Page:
Michael Warner writes that “like those of gender, the orientations of public and private are rooted in what anthropologists call habitus: the conventions by which we experience, as though naturally, our own bodies and movement in the space of the world.” 5 The fact that gender, its recognition and ability to impact in the public sphere is dictated by norms that have historically categorized the masculine as public and feminine as private, as well as the idea that these categories are anything but social and cultural constructs is a critical point for contemporary artists. Sherrie Levine’s Buddha deconstructs authorship, authenticity, originality and materiality by appropriating and reproducing the work of male artists who commandeered patriarchal dominance of the art historical canon; suggesting that all of these defining categories have an inherent mutability beyond our preconceived notion that genius is gendered. She points out male public dominance by inserting both her practice and person into the canon and refusing to fade into the private sphere. Similarly, Monica Bonvicini’s work raises issues of gender, power, relationships, politics and representation. The cracking glass, dripping letters and enameled message in No Erection without Castration create a strange mixture of aggressivity and irony that demystifies the role of masculinity in contemporary society. Bonvicini deconstructs the theater of spectacle that surrounds masculinity by intervening materials and presenting messages that allude to specific kinds of activities usually performed by men.
Danny McDonald and John Waters take on two idols of popular culture as a jumping off point from which to deconstruct ideas of femininity and masculinity. Both represent stars from our cultural imaginary in their pieces, questioning they ways in which they’ve been identified and inscribed into culture and pointing to them as existing parts of queer discourse. A simple downward flick of the hand communicates a queer identity in James Dean was Gay. McDonald appropriates a symbol used by the LGBTQIA+ community to indicate sexuality and integrates it into a sculpture of the actor who, despite rumor, always expressed he wasn’t gay and who has gone down in history as an icon of heteronormative masculinity. John Waters on the other hand, deptics only snippets of Elizabeth Taylor’s body, deconstructing the overly feminized bombshell of classical Hollywood cinema. The blank square at the middle of Liz Taylor’s Hair and Feet is surrounded by photographs of Elizabeth Taylor; and asks the viewer to imagine themselves as surrounded by and possessing her hair and feet. This in turn queers her perceived iconic femininity, as parts of her image are mixed, matched and combined with the viewer’s own imagination. McDonald and Waters transform fundamental styles of embodiment, through works that mediate the identities they represent.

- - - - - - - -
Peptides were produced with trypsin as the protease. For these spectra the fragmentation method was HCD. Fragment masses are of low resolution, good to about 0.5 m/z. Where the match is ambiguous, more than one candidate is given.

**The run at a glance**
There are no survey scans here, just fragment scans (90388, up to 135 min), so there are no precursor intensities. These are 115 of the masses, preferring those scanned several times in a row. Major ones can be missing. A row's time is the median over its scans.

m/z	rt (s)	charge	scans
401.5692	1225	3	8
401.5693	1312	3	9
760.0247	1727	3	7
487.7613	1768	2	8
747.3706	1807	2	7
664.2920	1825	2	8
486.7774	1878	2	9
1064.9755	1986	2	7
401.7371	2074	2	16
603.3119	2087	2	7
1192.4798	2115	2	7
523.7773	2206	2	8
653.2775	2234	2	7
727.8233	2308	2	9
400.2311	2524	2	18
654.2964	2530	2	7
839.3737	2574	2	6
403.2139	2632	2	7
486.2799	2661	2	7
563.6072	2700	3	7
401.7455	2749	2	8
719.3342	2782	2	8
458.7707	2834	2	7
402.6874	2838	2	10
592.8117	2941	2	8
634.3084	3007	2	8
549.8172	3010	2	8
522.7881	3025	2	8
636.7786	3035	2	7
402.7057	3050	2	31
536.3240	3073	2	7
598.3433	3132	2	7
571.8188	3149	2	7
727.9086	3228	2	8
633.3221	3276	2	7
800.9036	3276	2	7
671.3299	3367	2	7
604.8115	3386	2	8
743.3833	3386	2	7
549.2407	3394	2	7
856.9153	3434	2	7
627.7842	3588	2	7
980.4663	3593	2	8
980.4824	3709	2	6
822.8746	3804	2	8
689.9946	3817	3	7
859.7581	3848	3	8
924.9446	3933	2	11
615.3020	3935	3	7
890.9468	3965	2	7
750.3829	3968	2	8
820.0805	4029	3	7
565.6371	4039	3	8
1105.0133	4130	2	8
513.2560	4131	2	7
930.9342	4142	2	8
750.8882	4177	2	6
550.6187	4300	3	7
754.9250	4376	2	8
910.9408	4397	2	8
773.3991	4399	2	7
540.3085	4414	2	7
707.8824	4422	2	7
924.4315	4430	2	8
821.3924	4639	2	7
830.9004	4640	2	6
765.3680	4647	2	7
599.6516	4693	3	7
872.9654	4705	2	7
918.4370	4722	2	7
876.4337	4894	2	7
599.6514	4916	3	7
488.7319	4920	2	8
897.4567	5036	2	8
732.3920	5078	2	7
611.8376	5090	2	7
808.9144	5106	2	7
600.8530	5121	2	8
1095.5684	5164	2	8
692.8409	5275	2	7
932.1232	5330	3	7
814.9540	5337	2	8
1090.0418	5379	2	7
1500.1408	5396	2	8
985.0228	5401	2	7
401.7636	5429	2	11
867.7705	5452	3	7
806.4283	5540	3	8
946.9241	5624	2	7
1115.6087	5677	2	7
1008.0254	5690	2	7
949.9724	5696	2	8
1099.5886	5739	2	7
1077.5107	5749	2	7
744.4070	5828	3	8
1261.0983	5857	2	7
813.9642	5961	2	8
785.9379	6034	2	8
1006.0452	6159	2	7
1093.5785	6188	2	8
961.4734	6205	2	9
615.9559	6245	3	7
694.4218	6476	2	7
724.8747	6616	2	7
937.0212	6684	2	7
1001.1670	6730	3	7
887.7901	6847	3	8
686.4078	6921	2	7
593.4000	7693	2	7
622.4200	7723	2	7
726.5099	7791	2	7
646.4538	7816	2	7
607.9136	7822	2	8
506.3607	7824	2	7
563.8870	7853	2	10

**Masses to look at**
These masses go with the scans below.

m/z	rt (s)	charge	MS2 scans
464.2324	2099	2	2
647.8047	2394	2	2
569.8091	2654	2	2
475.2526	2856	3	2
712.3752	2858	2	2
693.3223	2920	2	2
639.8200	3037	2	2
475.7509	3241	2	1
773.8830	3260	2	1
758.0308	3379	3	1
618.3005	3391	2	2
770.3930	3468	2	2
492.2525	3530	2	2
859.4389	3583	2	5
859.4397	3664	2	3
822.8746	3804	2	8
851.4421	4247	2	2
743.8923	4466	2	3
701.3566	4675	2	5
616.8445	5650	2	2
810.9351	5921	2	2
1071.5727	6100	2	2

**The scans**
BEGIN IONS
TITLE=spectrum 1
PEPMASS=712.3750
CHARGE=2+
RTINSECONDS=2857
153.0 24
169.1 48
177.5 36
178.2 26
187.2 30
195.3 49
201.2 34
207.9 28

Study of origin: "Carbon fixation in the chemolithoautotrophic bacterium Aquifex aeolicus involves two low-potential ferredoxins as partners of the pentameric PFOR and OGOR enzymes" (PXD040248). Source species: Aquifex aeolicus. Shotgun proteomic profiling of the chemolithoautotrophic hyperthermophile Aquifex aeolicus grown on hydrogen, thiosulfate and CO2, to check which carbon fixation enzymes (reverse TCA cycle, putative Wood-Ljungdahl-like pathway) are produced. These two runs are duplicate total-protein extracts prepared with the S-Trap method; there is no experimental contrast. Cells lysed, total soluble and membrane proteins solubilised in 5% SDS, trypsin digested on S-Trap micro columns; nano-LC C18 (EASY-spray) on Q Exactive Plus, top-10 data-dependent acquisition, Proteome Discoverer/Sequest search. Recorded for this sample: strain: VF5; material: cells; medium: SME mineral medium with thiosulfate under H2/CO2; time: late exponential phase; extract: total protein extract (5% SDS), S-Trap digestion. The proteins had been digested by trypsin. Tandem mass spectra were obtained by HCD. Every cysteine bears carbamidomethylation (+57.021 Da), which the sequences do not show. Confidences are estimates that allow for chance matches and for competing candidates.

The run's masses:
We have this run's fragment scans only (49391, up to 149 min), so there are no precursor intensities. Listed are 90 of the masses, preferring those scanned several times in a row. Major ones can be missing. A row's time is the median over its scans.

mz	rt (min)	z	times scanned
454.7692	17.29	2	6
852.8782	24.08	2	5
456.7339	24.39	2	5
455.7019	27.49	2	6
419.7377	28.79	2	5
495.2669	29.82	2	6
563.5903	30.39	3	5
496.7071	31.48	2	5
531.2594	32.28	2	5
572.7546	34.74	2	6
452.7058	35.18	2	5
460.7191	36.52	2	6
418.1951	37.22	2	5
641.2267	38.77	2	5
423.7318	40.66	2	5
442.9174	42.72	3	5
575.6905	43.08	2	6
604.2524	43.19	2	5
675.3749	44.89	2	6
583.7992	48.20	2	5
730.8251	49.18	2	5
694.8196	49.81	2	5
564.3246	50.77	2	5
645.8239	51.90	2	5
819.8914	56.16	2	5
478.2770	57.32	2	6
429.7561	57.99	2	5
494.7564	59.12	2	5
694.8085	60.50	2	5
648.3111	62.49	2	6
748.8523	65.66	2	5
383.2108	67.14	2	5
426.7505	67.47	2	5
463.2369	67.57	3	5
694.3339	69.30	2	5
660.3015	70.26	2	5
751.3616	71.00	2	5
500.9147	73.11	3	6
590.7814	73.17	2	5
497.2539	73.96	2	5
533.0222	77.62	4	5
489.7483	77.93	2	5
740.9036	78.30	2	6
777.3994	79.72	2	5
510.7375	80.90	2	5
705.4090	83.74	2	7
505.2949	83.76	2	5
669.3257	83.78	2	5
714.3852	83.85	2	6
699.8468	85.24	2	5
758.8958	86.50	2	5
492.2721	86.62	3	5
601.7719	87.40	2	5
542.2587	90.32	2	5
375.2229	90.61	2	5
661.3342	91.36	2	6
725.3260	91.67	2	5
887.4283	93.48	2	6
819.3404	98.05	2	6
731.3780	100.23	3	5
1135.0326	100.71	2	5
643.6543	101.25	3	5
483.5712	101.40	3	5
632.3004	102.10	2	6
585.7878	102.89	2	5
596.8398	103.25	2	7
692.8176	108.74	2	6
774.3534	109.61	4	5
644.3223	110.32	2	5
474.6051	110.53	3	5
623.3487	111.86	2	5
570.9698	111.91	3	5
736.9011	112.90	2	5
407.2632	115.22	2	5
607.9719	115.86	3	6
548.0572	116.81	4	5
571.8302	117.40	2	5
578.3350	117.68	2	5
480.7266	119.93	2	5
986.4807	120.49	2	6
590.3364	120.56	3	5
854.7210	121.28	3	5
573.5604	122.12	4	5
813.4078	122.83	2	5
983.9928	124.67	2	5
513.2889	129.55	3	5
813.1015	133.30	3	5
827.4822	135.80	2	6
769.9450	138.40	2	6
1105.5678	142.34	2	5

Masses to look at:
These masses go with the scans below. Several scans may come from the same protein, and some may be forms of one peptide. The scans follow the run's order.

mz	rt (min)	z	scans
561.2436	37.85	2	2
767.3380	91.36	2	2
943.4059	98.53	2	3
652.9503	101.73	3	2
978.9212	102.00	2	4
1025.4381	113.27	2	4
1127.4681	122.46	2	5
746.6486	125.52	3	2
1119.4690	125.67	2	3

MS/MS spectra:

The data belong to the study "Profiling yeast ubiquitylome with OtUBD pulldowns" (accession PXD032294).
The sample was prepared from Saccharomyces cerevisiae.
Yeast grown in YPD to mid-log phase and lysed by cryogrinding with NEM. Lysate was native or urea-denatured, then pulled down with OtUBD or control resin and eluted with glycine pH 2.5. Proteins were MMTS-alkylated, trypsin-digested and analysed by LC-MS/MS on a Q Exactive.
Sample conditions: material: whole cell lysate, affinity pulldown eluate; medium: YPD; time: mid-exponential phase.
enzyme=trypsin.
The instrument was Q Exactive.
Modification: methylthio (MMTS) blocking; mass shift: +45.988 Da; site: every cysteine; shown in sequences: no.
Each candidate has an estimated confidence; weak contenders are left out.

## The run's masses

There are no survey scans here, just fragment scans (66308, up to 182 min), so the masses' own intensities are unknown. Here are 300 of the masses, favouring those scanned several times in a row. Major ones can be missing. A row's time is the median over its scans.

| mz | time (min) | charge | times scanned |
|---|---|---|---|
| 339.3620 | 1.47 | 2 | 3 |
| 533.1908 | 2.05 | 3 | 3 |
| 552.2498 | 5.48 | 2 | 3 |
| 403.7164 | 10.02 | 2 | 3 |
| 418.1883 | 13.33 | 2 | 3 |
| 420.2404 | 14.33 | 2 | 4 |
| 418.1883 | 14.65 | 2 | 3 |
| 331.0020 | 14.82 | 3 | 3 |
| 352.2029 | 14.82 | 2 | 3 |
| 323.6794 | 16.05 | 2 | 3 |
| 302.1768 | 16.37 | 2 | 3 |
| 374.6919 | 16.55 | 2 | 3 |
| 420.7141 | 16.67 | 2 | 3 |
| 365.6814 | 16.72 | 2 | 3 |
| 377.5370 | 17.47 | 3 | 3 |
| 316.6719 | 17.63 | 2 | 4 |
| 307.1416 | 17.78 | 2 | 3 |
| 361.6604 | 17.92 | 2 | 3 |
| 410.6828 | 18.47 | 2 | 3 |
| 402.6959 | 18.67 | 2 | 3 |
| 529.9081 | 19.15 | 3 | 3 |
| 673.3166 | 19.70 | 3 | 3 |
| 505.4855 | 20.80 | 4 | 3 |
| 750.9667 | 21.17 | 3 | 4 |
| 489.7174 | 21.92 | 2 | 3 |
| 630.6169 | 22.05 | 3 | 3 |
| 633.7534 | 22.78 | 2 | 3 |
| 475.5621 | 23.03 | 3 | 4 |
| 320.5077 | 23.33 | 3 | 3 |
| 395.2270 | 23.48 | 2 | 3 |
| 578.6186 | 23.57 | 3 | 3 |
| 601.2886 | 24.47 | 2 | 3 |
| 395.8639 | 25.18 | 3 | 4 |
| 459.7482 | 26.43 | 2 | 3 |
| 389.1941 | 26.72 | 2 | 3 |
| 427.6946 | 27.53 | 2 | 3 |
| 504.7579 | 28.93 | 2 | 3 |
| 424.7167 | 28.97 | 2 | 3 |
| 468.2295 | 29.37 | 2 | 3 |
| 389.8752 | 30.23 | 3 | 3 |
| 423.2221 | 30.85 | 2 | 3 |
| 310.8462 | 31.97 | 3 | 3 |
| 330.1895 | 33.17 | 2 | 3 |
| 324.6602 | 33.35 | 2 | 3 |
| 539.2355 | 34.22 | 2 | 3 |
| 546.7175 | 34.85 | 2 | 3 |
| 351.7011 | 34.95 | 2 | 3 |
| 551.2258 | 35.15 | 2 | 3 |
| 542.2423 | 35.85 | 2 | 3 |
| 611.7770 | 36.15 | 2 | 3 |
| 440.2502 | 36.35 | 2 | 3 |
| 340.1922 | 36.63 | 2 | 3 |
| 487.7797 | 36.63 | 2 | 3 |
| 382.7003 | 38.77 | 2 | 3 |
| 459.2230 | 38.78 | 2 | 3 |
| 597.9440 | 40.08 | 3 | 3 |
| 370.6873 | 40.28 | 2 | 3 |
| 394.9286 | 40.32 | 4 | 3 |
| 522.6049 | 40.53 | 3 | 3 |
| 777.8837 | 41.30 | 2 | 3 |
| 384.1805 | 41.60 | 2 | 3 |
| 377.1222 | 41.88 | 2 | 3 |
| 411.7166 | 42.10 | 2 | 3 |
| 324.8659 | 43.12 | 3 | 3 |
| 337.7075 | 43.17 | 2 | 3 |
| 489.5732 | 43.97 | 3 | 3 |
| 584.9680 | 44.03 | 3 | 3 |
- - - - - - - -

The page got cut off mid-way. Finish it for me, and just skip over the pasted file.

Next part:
Language has the power to both affirm and disrupt the norm. Sarah Lucas, Ugo Rondinone and Glenn Ligon employ it as a vehicle for queering reality. In Love - Sculpture for the Blind Lucas takes on the conventions surrounding sexuality and love, pointing to the idea that people with disabilities are often desexualized in the public mind and challenging the hypocrisy that surrounds these topics through radical presence. Ugo Rondinone’s Love Invents Us quite literally declares support for the liberty to choose who one loves through the incorporation of the rainbow—a symbol that has become synonymous with the queer community—within his sculptural phrase. Meanwhile, Glenn Ligon’s Stranger #28 takes on James Baldwin’s essay “Stranger in the Village” to refer to being seen and not seen at the same time. The cream colored text becomes almost invisible upon a surface of the same color, alluding to the unseen struggles of being Black and queer in a white-dominated heteronormative society; an experience that both Ligon and Baldwin share.

The artists who engage with queer identity, queering and the strategies of disruption that emerged from queer theory and queer social or political movements all seek to break down the normative, transform modes of embodiment, identity and social relations, and alter the habitus by which people understand themselves and their surroundings. They engage with politics and worlding hoping to “[spur] questions, imperatives, urges and aims that hover around the capacity to make strange, to bracket normalcy, and to demand the ability to reject, to self-determinate and to simply depart from.” 6

Text by Adriana Kuri Alamillo

1 Michael Warner, “Public and Private,” in Publics and Counterpublics (New York, NY: Zone Books, 2014), 33.
2 David J. Getsy, “Introduction // Queer Intolerability and its Attachments,” introduction to Queer: Documents of Contemporary Art, ed. David J. Getsy (Cambridge, MA: The MIT Press; Whitechapel Gallery, 2016), 12-13 & Christina B. Hanhardt, “Queer History”, The American Historian, Organization of American Historians, June 15, 2021, /2019/may/queer-history/.
3 Michael Warner, “Public and Private,” in Publics and Counterpublics (New York, NY: Zone Books, 2014), 63.
4 Michael Warner, “Public and Private,” in Publics and Counterpublics (New York, NY: Zone Books, 2014), 56-57.
5 Michael Warner, “Public and Private,” in Publics and Counterpublics (New York, NY: Zone Books, 2014), 23.
6 David J. Getsy, “Introduction // Queer Intolerability and its Attachments,” introduction to Queer: Documents of Contemporary Art, ed. David J. Getsy (Cambridge, MA: The MIT Press; Whitechapel Gallery, 2016), 22.